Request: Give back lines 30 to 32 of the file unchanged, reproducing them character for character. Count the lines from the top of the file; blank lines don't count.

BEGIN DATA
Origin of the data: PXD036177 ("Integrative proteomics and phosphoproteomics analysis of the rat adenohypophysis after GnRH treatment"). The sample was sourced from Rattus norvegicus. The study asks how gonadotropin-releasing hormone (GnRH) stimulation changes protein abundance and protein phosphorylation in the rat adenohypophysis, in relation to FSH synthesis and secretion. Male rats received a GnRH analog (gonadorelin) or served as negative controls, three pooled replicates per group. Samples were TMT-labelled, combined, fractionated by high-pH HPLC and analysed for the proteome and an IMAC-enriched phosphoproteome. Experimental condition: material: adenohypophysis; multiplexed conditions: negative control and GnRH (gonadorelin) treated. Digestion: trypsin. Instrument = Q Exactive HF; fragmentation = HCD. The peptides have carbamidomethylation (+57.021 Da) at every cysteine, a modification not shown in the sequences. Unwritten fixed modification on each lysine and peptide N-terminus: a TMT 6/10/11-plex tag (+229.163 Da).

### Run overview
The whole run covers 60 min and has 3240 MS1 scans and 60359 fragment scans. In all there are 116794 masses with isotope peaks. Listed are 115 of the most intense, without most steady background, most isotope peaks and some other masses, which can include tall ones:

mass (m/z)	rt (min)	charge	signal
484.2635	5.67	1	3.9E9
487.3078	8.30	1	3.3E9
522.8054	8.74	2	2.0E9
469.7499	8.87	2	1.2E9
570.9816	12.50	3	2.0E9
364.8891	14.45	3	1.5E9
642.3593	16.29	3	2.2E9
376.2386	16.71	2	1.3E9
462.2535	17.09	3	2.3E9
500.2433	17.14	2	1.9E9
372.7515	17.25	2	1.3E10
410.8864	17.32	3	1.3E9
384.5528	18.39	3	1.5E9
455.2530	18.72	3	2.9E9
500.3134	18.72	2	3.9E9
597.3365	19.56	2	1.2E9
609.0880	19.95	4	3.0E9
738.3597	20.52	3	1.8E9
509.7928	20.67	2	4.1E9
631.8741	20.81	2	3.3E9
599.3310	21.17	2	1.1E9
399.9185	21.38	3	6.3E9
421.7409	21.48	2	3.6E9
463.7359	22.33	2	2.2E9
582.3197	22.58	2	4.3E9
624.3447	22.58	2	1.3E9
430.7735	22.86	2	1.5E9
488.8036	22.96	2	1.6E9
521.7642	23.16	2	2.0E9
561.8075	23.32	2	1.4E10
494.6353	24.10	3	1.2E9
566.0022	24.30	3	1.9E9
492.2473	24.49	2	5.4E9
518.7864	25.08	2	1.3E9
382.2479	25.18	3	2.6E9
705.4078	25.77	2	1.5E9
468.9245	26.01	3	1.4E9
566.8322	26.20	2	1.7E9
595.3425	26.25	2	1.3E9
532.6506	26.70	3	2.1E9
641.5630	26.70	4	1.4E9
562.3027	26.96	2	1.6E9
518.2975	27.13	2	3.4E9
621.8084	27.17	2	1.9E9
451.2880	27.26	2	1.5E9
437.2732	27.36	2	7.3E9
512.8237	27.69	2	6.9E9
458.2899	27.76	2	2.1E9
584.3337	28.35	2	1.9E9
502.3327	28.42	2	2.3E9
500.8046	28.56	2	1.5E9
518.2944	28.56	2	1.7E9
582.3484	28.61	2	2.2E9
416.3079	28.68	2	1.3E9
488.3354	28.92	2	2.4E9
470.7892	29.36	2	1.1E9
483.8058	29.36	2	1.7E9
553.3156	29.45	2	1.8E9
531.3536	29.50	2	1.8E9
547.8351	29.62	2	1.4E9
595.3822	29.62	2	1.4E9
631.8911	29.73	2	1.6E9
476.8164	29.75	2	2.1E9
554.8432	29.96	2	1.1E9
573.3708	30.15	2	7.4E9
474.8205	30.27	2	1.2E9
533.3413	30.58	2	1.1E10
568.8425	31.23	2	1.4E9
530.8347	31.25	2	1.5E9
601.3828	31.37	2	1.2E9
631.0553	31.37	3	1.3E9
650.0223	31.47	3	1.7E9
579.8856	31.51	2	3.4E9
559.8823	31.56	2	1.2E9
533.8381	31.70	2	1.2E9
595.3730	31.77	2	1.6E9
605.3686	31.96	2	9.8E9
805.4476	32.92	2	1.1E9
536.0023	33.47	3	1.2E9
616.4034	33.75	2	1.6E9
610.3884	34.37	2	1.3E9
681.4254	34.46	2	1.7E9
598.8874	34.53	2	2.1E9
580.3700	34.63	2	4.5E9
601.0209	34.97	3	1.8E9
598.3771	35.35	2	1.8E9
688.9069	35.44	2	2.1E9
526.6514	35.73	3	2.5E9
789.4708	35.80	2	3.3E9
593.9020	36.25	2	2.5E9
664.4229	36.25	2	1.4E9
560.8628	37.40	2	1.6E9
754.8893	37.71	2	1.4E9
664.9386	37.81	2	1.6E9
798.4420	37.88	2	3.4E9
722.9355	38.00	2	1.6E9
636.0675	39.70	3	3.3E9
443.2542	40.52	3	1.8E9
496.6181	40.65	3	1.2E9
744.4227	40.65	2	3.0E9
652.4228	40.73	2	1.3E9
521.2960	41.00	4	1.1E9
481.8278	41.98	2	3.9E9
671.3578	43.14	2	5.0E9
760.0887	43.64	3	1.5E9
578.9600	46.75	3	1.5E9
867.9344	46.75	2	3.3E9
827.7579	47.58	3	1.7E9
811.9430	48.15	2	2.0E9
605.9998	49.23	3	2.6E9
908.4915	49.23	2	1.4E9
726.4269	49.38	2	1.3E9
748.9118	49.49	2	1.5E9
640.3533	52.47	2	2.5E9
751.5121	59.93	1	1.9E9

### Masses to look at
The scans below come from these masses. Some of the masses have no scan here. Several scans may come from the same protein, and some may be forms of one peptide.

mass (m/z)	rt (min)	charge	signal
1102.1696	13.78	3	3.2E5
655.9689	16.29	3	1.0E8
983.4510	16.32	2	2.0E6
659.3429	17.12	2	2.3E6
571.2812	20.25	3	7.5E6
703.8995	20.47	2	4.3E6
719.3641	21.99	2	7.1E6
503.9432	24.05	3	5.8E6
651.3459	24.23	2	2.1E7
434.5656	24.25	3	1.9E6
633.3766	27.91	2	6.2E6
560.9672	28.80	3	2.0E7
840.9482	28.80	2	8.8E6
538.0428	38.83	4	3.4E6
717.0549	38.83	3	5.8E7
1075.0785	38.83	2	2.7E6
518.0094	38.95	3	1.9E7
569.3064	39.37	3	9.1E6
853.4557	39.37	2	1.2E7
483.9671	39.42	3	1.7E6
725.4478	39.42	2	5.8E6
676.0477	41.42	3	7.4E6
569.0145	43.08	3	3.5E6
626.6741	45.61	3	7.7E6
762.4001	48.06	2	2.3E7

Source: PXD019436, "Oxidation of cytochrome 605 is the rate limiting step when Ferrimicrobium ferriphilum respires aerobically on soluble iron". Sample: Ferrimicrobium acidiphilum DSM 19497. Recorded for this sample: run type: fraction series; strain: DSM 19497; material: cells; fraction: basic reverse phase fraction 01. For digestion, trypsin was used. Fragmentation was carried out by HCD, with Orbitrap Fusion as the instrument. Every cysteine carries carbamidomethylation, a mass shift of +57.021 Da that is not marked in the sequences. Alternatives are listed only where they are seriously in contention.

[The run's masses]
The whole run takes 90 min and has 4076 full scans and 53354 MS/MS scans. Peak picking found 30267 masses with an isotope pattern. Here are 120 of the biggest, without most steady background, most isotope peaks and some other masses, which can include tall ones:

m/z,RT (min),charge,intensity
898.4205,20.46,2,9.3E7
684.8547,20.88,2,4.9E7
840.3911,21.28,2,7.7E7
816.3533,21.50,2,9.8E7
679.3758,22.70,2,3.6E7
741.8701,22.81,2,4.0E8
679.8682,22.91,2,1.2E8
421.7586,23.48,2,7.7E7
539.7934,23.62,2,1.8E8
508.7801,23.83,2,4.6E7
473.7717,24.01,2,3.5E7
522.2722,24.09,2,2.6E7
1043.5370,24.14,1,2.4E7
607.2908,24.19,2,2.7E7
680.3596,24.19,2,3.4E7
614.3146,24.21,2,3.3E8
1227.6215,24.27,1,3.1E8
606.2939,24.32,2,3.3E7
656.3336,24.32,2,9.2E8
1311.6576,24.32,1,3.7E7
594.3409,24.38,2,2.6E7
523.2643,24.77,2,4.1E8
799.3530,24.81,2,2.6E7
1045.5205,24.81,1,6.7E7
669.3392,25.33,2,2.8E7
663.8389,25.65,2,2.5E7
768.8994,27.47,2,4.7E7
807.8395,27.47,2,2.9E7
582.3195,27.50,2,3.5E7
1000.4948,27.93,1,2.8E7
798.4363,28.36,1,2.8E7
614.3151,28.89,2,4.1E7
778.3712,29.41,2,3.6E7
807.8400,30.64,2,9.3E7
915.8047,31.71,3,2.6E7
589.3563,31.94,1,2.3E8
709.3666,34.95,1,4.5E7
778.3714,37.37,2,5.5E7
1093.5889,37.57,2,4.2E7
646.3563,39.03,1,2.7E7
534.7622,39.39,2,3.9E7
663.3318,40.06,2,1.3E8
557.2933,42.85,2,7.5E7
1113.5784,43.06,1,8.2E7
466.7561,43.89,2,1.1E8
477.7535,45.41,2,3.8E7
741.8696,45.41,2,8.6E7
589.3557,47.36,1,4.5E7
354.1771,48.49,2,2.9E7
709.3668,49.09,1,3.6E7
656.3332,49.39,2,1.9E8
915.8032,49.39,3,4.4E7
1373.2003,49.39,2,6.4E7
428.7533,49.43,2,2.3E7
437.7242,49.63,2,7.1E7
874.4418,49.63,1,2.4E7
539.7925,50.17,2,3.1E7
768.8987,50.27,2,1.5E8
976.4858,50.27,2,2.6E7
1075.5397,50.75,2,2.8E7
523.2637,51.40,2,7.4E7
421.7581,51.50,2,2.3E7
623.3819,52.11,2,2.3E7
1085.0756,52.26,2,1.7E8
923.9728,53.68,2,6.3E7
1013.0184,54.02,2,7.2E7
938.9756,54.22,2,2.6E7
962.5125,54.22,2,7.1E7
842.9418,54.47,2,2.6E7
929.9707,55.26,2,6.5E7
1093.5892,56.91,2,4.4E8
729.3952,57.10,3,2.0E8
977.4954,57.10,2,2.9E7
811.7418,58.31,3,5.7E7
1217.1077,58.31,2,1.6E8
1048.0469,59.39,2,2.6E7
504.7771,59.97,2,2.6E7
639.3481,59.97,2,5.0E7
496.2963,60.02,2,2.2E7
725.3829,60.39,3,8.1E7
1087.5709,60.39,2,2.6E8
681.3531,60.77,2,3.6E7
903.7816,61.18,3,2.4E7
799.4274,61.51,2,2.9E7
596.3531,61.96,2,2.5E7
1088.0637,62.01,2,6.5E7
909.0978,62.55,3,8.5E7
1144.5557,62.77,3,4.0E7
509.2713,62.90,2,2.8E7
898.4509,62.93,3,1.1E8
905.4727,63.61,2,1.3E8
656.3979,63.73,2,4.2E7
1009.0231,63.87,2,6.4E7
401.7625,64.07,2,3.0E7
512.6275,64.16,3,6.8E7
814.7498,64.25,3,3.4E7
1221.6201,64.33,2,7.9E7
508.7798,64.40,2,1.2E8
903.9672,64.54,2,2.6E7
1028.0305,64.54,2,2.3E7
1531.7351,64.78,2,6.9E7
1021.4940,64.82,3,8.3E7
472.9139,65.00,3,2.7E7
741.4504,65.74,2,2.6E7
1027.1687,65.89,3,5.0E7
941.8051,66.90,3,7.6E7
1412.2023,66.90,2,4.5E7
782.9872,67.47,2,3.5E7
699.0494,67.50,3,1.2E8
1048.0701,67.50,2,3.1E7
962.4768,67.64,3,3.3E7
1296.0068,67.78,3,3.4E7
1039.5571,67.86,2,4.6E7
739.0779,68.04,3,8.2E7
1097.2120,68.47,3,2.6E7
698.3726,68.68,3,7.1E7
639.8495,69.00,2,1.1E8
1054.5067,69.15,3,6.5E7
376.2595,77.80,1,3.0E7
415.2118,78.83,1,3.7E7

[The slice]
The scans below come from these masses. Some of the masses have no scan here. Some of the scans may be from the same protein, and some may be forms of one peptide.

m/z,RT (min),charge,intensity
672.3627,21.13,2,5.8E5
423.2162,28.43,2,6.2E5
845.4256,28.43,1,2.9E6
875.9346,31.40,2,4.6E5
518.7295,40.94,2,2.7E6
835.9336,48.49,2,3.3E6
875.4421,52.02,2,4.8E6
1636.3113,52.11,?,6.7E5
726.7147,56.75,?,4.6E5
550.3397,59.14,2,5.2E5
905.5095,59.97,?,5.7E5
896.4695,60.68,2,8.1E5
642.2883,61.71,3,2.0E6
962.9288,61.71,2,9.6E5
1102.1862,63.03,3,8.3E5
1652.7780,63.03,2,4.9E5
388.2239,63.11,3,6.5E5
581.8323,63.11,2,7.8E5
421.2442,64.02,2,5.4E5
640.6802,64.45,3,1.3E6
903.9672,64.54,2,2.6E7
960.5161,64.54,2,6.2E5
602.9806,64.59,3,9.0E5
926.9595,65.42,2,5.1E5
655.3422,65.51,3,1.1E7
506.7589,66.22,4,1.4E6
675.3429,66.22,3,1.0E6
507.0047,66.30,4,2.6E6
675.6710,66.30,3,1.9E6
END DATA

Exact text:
624.3447	22.58	2	1.3E9
430.7735	22.86	2	1.5E9
488.8036	22.96	2	1.6E9